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Fort Myers Beach Council to walkover: No deal

August 18, 2020
Nathan Mayberg (nmayberg@breezenewspapers.com) , Fort Myers Beach Bulletin, Fort Myers Beach Observer

After a half hour of arguments from councilmembers over whether to end a years-long battle over a proposed dune walkover, Councilmember Jim Atterholt settled the discussion with 15 words.

"I don't believe the settlement offer before us is in the public interest - my position," Atterholt said.

Atterholt was referring to the offer from Kurt Kroemer and Ed Rood to pay the town $105,000 and drop a notice of claim in exchange for a special exception to construct a 298-feet long walkover behind their properties near the Little Estero Island Critical Wildlife Area that has also been described as a lagoon walkover and boardwalk.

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Kroemer and Rood applied for a special exception to construct the walkover but were denied by the town council at a hearing last year and a re-hearing earlier this year. The denials followed a protracted legal battle whereby they received conditional approval from the state to construct the walkover if the town determined it would meet its code. Concerns for the impact to the Little Estero Island Critical Wildlife Area which is adjacent to the site in question behind 8150 and 8170 Estero Boulevard have stood in the way of the walkover.

Kroemer and Rood filed a Bert J. Harris Private Property Rights Protection Act notice of claim against the town over what they claim is the devaluation of their property by not being able to build a walkover and gain access to the beach. Rood acquired his property at 8150 Estero Boulevard in 2011 and retains ownership through Texas Holdem LLC. Kroemer acquired the 8170 Estero Boulevard property, which he rents out, in 2012 and owns it through Squeeze Me Inn LLC. The pair pulled out of the FLUEDRA mediation process back in June before it was scheduled to begin.

They offered to drop their notice of claim and pay the town $105,000 if the council approved the walkover. The duo would grant a 10-foot easement for seven neighbors to access the walkover.

By rejecting the settlement, the council directed Town Attorney John Herin Jr. to proceed with defending the town from the claim including the process of obtaining an appraisal of the land.

Councilmember Dan Allers called on the council to allow the dune walkover, which he supported on the Local Planning Agency (LPA). Councilmember Bill Veach argued against the approval, calling it a "bridge" and "a lagoon walkover" and that its intent was to cross the water, not the primary dune which is further away. The shifting nature of the area has altered a historical access to the beach, the applicants claim.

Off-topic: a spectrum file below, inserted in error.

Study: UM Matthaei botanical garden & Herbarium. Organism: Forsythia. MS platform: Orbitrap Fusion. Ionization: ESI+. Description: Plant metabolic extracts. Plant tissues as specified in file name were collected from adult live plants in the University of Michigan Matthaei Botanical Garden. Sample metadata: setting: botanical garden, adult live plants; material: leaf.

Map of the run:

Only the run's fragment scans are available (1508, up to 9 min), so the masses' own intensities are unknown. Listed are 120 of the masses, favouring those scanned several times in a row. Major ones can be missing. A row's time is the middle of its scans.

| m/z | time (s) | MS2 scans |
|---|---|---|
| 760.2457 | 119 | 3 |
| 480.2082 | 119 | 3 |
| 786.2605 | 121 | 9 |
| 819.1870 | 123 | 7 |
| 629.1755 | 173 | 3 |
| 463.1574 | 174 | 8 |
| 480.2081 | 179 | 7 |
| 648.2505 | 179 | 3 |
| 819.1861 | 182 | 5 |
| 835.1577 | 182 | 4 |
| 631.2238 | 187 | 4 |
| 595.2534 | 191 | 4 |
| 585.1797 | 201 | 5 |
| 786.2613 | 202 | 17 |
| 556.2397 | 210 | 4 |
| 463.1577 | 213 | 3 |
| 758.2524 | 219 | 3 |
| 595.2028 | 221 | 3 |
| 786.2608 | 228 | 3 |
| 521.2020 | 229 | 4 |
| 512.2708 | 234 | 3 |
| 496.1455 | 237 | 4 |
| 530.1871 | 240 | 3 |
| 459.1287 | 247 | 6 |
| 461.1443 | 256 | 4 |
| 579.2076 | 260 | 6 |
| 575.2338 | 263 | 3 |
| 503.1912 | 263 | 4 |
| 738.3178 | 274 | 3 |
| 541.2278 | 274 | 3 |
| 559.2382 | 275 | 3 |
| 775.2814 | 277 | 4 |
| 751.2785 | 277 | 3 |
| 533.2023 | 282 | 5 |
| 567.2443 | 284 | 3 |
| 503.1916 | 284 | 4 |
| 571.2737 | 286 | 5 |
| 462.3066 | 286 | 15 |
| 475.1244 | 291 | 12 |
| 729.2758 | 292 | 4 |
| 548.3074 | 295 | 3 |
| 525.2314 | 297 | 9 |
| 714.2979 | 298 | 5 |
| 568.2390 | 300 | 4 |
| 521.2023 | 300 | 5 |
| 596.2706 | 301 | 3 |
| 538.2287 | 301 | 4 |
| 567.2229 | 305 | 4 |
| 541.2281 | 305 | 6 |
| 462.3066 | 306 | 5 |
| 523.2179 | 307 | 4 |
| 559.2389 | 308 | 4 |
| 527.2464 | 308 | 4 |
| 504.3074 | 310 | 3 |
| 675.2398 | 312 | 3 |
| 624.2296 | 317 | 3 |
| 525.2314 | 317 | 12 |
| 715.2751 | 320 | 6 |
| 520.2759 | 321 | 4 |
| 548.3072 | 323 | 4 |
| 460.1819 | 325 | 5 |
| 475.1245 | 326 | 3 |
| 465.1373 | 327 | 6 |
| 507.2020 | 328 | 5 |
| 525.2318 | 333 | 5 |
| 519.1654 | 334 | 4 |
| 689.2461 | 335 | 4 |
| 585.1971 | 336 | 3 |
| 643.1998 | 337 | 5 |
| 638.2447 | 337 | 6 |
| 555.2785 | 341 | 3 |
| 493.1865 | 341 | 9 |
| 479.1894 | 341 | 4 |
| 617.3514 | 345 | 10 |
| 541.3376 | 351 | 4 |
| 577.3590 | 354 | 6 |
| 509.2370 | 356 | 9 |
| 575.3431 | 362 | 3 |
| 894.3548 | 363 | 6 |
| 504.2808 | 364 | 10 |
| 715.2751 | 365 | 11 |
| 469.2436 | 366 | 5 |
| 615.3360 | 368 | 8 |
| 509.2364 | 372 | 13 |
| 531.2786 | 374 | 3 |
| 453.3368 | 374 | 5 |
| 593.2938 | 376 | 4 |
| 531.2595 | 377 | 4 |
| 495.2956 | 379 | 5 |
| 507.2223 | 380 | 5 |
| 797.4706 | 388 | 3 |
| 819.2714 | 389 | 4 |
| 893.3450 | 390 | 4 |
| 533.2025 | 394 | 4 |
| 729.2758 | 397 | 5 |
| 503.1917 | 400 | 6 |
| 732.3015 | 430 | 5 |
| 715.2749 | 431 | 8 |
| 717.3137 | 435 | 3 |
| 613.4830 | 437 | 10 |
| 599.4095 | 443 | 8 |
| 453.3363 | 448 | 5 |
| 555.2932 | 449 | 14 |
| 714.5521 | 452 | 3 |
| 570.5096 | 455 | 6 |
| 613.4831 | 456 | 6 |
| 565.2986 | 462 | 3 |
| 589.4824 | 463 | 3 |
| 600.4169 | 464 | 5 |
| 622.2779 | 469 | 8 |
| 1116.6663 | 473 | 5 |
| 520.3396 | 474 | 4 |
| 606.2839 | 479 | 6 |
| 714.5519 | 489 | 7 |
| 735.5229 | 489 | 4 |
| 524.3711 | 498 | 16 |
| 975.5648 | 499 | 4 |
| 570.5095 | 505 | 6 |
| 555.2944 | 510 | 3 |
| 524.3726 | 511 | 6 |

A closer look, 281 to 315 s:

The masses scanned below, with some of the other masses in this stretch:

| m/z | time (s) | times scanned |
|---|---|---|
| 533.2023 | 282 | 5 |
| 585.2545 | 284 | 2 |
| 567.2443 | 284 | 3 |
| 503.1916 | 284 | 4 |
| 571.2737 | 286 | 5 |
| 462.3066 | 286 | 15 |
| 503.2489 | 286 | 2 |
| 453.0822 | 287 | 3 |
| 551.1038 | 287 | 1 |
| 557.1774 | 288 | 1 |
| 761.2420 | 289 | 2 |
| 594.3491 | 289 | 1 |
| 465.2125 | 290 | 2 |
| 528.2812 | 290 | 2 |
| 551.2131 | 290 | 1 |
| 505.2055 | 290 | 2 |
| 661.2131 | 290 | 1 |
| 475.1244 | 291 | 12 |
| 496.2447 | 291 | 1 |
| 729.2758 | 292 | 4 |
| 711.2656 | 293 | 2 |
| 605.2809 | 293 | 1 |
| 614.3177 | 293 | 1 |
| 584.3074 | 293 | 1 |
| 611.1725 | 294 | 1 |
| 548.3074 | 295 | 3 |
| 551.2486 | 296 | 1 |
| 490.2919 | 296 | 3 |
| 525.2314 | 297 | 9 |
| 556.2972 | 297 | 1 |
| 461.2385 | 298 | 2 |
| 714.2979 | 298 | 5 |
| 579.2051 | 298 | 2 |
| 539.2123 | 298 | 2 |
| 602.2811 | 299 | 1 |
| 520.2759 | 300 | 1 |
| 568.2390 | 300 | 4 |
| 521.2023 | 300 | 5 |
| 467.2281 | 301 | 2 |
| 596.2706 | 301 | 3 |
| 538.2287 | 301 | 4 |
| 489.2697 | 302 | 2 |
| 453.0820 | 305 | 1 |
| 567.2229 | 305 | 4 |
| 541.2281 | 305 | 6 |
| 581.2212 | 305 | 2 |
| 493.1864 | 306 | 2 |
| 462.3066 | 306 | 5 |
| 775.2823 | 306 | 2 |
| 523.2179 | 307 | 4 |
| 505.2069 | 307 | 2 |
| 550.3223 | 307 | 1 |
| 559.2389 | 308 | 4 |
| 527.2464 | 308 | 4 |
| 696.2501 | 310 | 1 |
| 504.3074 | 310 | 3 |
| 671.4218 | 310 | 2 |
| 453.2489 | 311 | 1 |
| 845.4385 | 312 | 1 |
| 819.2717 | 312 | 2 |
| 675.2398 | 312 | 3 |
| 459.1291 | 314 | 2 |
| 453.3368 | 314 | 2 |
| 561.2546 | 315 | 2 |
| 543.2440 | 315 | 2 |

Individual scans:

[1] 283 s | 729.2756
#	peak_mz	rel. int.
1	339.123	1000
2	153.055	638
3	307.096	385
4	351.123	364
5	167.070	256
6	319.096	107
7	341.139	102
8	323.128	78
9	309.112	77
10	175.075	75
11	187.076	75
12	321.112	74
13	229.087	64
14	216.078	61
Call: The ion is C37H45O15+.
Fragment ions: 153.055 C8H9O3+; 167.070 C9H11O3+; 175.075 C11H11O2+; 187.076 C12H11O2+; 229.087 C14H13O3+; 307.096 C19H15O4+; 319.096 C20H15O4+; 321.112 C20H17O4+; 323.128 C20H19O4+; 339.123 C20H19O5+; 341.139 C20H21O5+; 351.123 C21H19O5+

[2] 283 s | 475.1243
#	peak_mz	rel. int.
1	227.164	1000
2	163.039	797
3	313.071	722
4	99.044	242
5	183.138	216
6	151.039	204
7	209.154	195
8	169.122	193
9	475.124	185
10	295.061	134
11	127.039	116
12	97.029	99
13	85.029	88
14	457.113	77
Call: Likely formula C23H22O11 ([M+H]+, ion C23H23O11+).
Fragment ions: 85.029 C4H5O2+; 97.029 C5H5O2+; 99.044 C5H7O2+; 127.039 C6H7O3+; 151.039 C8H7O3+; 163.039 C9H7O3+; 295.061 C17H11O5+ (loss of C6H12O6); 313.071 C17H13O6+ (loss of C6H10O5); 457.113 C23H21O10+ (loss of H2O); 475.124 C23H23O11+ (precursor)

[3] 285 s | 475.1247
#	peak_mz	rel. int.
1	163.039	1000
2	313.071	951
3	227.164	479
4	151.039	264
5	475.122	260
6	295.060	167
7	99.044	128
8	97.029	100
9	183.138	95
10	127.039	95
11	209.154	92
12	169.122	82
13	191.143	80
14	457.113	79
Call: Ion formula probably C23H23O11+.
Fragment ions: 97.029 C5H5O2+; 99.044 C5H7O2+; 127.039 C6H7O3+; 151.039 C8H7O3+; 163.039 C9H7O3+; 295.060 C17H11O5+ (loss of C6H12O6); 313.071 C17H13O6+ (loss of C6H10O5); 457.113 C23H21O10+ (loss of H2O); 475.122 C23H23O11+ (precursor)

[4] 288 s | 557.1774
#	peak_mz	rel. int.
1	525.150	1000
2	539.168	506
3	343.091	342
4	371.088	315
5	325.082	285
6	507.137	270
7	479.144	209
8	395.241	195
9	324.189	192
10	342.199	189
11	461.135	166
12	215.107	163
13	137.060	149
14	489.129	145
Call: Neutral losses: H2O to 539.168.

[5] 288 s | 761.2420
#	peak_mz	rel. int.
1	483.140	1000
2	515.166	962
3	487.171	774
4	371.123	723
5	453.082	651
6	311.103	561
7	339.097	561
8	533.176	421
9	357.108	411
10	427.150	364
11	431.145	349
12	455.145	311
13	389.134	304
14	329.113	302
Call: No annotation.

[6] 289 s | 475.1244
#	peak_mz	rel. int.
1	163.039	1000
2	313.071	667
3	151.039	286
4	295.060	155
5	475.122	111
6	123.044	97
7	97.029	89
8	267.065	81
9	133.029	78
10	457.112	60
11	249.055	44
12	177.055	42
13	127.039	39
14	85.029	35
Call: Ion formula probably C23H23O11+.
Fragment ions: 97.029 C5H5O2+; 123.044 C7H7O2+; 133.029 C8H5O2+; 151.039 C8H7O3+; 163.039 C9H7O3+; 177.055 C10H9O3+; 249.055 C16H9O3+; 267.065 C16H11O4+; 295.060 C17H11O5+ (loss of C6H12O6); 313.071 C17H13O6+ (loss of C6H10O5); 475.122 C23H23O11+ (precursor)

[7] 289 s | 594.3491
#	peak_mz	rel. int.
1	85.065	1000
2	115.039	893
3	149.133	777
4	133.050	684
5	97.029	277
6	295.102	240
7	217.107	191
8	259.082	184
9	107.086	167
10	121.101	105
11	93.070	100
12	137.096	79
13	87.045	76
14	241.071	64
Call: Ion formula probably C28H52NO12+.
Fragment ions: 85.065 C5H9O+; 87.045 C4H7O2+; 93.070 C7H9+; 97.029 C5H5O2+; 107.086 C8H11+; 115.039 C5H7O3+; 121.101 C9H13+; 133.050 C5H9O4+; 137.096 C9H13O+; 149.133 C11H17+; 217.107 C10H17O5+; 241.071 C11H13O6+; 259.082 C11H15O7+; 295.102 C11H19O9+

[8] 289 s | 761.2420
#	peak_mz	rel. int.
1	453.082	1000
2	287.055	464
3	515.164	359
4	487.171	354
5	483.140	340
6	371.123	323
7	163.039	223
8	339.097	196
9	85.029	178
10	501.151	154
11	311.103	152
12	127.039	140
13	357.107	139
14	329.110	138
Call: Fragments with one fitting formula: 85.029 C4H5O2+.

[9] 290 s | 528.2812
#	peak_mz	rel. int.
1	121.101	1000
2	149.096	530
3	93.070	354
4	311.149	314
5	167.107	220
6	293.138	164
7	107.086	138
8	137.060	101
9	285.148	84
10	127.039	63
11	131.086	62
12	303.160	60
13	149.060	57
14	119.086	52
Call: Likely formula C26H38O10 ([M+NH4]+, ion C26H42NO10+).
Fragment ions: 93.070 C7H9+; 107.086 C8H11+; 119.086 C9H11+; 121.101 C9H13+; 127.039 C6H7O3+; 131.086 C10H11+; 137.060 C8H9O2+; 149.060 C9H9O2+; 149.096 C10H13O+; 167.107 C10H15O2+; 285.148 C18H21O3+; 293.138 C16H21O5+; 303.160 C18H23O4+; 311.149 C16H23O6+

"This is not a dune walkover," Veach said. "It's not a dune walkover by intent. It's not a dune walkover by design."

Allers made it a property rights issue. "For me, this is a case of a property owner's rights and I would stick up for their rights just like I would stick up for anybody else's rights," he said.

Vice Mayor Rexann Hosafros said the LPA's recommendation to approve the walkover was flawed as not all sides were noticed to attend. "I'm going to discount the LPA at this point because they didn't have both sides presented to them fairly," Hosafros said.

Allers said that one of the arguments against granting the special exception was that it didn't contain a public benefit. Allers said he hasn't been able to "find a definition of public benefit. What exactly is public benefit? I can't find it and nobody can supply it to me."

Veach used an example of a condo with a pool, which benefits "a lot of people" but is not a public benefit. The public means "anybody," he said.

"This is not going to benefit the public," Hosafros said. "I am not going to be able to go down there and cut through somebody's yard and go to the beach. It's not for the public."

Mayor Ray Murphy said "the brass tacks" is "it's no secret that I've been talking to these people (the walkover applicants) about it" and that "they are going to file suit for quiet title for that property."

Murphy referred to Florida Department of Environmental Protection officials who he has previously stated have indicated potential issues with defending state ownership of the Critical Wildlife Area. The Critical Wildlife Area is the purview of the Florida Fish and Wildlife Conservation Commission.

Veach said he believes the Bert J. Harris claim is not strong. "They are claiming damages that we took something away from them, that we didn't take away, that they never had," Veach said. "If you give in to something that has this little basis to it than you are opening yourself up to everybody and their brother charging you."

Murphy said his position was based on information from the state agencies. "To me, it's not worth the risk," he said. "I just think it's throwing good money after bad at this point. I truly believe it's a loser."

 
 

 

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